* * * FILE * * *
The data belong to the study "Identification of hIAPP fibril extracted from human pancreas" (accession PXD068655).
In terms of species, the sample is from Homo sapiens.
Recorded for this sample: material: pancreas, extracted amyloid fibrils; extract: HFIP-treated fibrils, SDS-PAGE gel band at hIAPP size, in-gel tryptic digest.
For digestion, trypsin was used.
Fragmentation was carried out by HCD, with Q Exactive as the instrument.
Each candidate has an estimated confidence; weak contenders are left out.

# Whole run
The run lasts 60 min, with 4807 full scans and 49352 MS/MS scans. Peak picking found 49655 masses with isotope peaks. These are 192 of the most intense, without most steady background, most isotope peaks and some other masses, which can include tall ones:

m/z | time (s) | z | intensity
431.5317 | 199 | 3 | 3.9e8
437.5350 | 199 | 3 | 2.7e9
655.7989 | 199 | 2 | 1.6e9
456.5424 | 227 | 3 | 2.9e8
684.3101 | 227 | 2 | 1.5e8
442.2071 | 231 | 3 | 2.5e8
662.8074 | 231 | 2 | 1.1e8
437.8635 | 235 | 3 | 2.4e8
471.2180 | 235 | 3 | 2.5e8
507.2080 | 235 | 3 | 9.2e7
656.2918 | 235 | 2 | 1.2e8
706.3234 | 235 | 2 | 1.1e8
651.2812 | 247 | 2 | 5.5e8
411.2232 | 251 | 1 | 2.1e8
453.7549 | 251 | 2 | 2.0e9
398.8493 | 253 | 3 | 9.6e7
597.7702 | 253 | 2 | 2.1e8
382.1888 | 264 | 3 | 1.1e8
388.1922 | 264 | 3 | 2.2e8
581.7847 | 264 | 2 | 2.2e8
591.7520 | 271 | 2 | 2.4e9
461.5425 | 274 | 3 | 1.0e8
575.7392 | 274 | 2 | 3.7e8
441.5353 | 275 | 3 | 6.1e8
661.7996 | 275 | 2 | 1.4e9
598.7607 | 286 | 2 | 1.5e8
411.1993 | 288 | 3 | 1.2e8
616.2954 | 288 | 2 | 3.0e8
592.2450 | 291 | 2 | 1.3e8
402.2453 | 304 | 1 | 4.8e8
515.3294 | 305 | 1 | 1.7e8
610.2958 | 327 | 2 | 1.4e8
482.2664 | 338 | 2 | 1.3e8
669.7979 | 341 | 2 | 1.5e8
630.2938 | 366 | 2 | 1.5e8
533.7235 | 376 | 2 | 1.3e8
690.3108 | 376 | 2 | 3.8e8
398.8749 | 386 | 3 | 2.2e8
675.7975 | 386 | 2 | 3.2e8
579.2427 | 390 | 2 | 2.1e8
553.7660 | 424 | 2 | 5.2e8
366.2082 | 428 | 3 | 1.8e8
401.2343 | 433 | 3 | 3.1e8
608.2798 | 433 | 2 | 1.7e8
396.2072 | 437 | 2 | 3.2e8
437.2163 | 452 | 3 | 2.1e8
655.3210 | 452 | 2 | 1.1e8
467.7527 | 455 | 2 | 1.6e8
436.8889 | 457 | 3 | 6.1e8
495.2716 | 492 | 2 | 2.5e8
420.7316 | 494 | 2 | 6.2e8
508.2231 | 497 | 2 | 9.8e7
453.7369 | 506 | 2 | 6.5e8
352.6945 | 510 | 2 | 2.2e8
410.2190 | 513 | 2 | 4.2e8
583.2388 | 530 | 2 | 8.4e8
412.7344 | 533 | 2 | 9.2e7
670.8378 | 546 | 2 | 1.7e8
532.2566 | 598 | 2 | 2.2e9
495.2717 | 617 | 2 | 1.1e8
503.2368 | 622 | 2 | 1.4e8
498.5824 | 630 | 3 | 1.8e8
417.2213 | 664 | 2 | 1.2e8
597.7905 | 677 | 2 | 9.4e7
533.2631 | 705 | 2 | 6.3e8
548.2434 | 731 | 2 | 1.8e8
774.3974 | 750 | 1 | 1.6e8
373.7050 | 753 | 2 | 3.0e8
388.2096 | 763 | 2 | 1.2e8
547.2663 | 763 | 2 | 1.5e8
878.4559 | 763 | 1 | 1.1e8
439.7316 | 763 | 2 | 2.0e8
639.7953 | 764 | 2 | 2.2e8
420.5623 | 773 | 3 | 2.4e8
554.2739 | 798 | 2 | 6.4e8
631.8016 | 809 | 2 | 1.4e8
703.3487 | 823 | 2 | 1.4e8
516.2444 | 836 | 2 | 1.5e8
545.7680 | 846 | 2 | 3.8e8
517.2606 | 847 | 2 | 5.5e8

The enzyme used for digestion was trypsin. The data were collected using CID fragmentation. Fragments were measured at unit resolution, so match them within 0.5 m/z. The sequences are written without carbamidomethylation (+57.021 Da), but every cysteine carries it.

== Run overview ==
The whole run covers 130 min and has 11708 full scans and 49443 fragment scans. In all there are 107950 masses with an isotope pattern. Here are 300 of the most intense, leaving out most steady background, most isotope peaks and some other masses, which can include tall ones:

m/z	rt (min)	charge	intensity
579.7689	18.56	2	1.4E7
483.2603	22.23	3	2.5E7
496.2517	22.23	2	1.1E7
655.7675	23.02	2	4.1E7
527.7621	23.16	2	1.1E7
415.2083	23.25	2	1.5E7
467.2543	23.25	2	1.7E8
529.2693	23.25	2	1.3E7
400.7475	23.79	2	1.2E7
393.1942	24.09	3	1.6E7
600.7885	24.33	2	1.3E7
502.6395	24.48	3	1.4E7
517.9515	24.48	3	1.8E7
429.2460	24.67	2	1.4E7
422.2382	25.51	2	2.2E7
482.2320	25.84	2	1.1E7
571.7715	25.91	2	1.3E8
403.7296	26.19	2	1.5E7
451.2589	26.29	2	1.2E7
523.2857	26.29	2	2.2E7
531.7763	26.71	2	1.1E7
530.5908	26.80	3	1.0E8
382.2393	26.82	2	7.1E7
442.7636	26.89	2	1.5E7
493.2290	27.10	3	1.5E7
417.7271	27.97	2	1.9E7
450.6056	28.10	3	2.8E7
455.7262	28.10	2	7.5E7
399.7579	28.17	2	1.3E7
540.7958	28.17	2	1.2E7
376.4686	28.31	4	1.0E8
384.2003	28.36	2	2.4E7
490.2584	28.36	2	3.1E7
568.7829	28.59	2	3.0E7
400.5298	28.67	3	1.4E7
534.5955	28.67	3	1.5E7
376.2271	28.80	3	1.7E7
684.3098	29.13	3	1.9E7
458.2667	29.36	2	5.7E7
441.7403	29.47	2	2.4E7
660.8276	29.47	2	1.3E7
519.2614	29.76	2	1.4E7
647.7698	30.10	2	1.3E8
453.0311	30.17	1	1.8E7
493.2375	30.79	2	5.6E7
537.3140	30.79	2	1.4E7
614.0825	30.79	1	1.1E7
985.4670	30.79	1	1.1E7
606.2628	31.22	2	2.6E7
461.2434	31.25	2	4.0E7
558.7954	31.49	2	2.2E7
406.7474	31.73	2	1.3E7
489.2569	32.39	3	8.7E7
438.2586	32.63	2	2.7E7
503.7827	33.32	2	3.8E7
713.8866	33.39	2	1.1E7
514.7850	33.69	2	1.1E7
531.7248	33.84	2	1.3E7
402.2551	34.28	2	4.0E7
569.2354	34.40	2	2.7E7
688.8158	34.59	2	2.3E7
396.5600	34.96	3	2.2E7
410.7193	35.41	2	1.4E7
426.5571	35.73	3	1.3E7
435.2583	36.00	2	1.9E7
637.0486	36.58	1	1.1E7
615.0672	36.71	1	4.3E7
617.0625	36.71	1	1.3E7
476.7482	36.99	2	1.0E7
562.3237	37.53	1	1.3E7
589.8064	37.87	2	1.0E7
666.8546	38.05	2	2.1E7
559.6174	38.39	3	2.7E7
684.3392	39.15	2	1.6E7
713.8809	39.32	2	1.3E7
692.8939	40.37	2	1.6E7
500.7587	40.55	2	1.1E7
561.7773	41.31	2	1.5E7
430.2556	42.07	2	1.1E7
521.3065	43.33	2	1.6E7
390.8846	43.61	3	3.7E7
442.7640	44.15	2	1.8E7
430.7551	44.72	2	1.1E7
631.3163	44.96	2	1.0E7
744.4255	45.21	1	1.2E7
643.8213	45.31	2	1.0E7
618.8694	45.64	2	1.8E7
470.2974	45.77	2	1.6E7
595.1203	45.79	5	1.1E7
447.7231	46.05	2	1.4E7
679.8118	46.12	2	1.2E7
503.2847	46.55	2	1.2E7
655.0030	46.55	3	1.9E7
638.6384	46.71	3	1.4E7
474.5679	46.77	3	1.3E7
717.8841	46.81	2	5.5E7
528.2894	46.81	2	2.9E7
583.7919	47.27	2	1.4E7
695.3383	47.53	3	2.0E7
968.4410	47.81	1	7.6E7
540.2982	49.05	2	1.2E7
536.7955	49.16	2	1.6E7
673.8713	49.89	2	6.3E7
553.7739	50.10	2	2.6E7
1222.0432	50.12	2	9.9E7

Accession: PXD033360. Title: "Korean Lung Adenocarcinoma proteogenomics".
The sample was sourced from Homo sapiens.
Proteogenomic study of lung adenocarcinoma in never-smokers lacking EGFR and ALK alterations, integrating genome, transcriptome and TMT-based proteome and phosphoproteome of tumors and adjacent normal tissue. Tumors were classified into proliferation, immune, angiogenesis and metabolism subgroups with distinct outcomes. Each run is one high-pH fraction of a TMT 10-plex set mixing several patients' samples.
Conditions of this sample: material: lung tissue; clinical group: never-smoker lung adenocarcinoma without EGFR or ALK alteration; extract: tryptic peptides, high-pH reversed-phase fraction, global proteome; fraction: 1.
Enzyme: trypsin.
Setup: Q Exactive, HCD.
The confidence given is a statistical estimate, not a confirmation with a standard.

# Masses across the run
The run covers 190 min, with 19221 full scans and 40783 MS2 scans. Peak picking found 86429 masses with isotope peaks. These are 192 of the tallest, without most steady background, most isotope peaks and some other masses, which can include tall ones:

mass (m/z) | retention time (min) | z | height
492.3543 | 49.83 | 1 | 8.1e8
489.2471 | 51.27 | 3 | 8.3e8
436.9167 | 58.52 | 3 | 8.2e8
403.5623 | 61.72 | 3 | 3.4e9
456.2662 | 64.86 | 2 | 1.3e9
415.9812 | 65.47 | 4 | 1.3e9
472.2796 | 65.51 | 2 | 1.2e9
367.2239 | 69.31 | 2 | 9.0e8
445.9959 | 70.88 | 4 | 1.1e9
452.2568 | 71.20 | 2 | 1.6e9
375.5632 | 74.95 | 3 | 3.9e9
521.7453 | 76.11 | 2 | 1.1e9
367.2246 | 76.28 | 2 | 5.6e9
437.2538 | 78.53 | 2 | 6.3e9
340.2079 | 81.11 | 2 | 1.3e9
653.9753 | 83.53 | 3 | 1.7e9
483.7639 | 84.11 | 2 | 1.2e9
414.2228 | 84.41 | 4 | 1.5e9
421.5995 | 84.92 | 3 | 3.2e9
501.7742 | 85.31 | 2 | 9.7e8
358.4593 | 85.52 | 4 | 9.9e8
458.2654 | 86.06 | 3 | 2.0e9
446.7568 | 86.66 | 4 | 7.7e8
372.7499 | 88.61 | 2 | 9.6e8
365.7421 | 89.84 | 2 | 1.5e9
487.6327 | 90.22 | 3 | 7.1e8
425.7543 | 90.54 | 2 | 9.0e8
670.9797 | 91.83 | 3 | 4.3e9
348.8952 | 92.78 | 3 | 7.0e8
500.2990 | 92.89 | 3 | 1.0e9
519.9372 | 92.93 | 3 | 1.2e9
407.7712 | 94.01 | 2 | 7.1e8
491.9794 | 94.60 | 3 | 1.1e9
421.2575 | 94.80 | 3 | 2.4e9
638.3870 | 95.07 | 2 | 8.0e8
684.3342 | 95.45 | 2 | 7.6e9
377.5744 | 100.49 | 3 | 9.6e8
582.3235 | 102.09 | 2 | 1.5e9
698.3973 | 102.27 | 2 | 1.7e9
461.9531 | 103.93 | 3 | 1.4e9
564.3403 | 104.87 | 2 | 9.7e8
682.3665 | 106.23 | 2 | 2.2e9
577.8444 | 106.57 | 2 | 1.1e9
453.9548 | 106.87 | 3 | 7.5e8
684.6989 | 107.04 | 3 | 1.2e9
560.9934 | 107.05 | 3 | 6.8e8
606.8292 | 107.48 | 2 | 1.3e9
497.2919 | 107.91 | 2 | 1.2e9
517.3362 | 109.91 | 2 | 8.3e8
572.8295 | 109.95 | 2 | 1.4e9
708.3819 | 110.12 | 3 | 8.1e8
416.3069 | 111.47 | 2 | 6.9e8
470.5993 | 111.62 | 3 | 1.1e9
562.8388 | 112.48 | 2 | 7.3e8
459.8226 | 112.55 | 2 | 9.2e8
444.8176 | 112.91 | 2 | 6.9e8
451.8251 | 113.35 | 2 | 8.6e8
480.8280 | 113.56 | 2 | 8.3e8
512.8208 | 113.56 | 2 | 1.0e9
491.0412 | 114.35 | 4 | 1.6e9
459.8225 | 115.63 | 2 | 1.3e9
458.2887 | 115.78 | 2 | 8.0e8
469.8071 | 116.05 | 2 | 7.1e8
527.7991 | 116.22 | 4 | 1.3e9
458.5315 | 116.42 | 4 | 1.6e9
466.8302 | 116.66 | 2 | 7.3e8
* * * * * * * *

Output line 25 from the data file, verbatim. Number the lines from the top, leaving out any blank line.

398.8493 | 253 | 3 | 9.6e7